Doors have been around for centuries in one form or another. As mats woven from reeds or other grasses and as animal skin flaps hanging over the doorway, they have separated the outside world from the inside in homes around the world. No one knows when the first wood doors made an appearance. They came into existence without fanfare, like all the other doors, but evolved over time to provide more than security and separation for residences and other structures.
The Early Wood Doors
One of the earliest wood doors was not, as you might presume, a solid slab placed in an entryway. The first commonly-available door was the batten door. It was popular among all classes. Throughout the United Kingdom and Europe, batten doors made an appearance on even the finest homes by the 14th century. In Renaissance Italy, double batten doors guarded the city gates and a few regal homes. Farmers adapted the double batten to use in their barns.
Panel Wood DoorsYet, the rule of the batten door ended with the rise of the panel door. Panel wood doors –still the most common door at Nick’s– became the norm in many wealthier homes. In Georgian England, raised paneling was popular with chamfering stiles, mullions and rails. Together with moldings of clamshells, scoops and quarter-rounds, they created a decorative effect heightened by the variety of panel shapes. Like today’s doors, people could purchase rectangular, square, circular or teardrop shapes.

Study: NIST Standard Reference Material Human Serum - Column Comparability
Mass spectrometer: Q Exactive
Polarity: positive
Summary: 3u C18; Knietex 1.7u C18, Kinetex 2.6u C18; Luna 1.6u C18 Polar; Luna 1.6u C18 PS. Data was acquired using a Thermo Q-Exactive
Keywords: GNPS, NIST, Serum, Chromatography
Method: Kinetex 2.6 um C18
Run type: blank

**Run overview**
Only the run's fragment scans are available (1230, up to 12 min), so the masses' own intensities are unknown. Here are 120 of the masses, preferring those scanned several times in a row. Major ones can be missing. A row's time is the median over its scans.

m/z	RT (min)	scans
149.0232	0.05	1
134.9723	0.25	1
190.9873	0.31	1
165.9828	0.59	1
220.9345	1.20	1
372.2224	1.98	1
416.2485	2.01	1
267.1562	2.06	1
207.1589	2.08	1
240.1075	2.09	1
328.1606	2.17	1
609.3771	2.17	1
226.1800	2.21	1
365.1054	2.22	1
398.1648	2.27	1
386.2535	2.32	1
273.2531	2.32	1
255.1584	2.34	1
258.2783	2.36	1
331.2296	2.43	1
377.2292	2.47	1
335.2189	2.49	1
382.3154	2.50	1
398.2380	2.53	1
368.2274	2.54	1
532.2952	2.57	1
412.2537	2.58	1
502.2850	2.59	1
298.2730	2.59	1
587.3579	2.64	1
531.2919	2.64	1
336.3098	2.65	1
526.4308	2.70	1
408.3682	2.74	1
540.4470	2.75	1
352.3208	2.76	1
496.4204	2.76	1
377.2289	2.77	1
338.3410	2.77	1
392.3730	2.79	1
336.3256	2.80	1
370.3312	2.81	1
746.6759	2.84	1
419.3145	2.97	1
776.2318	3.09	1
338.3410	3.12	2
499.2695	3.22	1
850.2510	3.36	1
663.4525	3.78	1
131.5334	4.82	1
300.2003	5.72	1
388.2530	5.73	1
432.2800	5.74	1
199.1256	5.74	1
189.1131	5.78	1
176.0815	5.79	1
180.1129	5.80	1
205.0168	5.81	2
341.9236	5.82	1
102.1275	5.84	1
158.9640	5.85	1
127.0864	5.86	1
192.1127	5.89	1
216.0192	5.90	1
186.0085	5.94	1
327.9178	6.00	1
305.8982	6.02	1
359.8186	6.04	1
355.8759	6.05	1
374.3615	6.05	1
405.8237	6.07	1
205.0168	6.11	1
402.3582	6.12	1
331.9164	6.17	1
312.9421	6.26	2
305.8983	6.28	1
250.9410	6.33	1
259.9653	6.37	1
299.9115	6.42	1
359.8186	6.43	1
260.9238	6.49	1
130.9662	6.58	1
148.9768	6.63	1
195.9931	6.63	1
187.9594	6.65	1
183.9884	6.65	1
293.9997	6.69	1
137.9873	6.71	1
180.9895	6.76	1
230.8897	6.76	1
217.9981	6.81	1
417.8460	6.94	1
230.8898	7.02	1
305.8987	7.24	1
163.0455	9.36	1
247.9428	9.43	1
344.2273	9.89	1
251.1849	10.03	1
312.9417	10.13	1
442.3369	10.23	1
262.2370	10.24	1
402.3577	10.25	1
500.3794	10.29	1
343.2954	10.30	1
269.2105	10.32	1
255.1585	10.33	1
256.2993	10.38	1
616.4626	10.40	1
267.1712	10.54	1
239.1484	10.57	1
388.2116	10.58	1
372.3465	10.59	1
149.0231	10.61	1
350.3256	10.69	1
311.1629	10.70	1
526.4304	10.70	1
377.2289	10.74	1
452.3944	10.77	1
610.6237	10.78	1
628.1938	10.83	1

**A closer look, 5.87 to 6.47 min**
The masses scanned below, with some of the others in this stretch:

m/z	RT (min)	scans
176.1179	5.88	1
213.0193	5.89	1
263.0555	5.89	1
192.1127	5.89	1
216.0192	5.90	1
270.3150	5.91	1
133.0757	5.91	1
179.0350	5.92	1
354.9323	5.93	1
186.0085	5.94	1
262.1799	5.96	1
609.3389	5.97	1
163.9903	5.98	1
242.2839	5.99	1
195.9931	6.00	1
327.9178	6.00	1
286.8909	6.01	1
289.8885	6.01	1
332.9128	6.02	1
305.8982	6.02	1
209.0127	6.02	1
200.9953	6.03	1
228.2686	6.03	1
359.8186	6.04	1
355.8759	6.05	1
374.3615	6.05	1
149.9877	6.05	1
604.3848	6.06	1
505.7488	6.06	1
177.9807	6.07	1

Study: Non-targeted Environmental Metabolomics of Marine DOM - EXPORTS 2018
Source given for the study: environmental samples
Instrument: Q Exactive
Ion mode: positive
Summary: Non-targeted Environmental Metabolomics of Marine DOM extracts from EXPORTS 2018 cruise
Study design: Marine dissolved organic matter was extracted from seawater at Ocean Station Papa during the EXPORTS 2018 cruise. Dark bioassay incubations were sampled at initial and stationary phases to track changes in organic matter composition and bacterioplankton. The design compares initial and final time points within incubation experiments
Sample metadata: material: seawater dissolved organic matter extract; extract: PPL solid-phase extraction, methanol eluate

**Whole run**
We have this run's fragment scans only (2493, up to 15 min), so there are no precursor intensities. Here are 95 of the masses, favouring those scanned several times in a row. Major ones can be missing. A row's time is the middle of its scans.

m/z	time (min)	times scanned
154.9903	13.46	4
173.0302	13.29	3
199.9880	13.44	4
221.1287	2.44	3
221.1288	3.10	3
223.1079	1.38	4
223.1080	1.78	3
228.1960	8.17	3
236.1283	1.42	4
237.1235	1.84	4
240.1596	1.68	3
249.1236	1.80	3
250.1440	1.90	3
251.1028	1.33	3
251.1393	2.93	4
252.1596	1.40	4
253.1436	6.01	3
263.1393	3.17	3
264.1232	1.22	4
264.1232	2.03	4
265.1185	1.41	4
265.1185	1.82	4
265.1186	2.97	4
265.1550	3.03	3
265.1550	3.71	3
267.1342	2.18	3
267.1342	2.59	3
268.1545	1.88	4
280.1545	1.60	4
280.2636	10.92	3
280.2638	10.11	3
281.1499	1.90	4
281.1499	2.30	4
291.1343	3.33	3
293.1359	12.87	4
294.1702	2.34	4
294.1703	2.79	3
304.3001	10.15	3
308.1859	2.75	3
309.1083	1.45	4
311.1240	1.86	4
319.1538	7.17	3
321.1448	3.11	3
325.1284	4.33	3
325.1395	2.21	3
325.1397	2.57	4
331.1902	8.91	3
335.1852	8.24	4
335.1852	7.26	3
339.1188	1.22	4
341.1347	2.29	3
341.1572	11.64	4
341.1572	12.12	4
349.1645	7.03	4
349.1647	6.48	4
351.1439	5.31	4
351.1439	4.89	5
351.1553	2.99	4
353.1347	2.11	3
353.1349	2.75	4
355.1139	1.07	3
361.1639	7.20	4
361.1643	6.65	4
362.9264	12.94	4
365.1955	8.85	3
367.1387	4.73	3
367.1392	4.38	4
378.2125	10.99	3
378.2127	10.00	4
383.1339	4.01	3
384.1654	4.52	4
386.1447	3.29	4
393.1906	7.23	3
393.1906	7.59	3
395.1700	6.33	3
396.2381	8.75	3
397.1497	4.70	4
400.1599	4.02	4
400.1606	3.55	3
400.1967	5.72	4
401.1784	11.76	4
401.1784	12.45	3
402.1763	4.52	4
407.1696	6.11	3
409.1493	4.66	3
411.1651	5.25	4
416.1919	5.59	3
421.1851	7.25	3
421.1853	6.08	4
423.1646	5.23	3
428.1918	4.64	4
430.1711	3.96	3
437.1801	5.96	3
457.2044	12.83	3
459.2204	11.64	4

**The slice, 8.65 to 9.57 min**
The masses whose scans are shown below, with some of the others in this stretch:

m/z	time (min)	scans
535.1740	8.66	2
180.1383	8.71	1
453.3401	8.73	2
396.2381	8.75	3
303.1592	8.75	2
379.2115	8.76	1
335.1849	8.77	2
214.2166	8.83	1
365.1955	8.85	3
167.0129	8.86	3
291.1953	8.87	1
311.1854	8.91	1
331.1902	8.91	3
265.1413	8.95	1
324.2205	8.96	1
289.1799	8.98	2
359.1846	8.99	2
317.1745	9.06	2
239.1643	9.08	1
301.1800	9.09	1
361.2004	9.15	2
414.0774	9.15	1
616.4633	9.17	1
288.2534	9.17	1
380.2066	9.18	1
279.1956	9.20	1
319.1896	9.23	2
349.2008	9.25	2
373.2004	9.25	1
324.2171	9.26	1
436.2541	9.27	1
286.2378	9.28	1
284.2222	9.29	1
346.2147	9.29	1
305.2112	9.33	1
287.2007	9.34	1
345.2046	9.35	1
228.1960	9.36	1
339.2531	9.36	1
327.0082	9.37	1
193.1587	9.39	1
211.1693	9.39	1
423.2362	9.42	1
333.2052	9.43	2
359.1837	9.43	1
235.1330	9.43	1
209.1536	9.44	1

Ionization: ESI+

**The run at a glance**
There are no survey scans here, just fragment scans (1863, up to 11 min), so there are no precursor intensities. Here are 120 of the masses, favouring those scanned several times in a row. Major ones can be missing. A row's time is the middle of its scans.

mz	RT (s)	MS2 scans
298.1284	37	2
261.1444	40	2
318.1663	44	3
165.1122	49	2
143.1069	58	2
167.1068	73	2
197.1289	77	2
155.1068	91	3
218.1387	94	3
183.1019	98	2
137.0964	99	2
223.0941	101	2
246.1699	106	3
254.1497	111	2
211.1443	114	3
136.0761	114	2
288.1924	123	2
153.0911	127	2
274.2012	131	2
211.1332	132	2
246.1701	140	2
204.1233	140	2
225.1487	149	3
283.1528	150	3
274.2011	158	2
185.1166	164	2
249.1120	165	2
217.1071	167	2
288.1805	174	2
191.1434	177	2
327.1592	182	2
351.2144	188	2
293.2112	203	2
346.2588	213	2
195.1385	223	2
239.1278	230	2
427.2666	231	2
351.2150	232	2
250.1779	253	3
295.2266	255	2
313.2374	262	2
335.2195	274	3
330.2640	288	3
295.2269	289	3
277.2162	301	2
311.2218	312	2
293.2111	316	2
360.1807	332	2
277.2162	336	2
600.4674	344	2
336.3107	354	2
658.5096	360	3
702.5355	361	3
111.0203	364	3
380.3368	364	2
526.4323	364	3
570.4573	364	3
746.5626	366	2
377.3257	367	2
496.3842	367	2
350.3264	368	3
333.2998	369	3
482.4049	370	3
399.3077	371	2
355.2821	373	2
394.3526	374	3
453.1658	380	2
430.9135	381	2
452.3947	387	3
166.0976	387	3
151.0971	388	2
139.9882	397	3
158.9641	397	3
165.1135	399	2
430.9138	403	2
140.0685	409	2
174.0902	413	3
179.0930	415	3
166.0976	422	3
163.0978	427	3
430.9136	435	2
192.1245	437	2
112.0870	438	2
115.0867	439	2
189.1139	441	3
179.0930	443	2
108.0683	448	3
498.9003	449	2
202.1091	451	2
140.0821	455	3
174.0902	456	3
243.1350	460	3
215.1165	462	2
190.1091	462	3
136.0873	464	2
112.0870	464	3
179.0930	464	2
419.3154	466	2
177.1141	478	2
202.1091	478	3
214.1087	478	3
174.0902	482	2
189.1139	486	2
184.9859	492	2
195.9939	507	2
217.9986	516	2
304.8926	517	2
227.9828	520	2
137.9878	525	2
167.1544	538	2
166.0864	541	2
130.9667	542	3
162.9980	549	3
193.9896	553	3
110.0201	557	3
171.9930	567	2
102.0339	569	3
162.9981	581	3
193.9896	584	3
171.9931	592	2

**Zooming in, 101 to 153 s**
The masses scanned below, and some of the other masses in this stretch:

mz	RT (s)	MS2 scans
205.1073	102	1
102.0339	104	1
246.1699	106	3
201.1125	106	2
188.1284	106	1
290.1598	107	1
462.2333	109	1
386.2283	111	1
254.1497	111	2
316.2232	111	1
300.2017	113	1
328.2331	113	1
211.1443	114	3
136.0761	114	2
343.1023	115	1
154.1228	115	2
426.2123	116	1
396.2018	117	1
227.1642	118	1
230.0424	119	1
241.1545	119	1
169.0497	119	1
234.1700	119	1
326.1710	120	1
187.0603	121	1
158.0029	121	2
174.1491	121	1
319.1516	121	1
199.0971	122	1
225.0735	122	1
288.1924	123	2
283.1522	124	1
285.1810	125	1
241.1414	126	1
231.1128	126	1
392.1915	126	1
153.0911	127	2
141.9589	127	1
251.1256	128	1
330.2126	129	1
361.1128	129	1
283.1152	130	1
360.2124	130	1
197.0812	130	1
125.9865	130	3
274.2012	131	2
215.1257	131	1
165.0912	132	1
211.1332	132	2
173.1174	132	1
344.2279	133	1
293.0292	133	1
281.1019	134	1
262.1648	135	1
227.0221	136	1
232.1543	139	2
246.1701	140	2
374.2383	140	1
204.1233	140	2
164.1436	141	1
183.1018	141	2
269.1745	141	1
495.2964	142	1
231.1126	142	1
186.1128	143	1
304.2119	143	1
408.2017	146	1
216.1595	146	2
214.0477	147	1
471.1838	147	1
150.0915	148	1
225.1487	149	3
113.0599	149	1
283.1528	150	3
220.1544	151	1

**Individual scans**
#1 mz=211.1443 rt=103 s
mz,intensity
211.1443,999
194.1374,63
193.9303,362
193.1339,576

In Regency England, the gentry preferred panel wood doors to any other type. They added glass in a fanlight transom to enhance the beauty of their doors and entryways. The wealthy Victorians preferred to add a frieze pane in the top of their wood doors, therefore creating a window within the door itself. The window became an integral part of many exterior doors with glazed doors becoming more common as technology permitted the work to be done without affecting the integrity of the door.
The 1800s also laid the path towards mass consumerism. Industrial milling introduced technology that was to have a major effect on the production of doors. The machinery simplified and sped up the production methods, establishing the basics for what Nick’s has today. Still, the style of panel doors continued to evolve as, over the centuries, various movements produced their own concept of or type of door. The Arts & Crafts Movement, for example, spawned several related styles. Among them were the Mission and the Craftsman Styles. After both World Wars, standardization of panels and improved glues resulted in savings among manufacturers and suppliers in both time and money. Consumers also reaped the benefits.
Today’s Wood Doors
Today, at Nick’s, we offer our clients the best, high-quality products. They represent the finest available panel doors from the various movements and stylistic developments. While some may offer a variety of different materials, at Nick’s we understand the history behind and the true value of our classically-crafted and modernly-produced wood doors. Visit nicksbuilding.com for more information.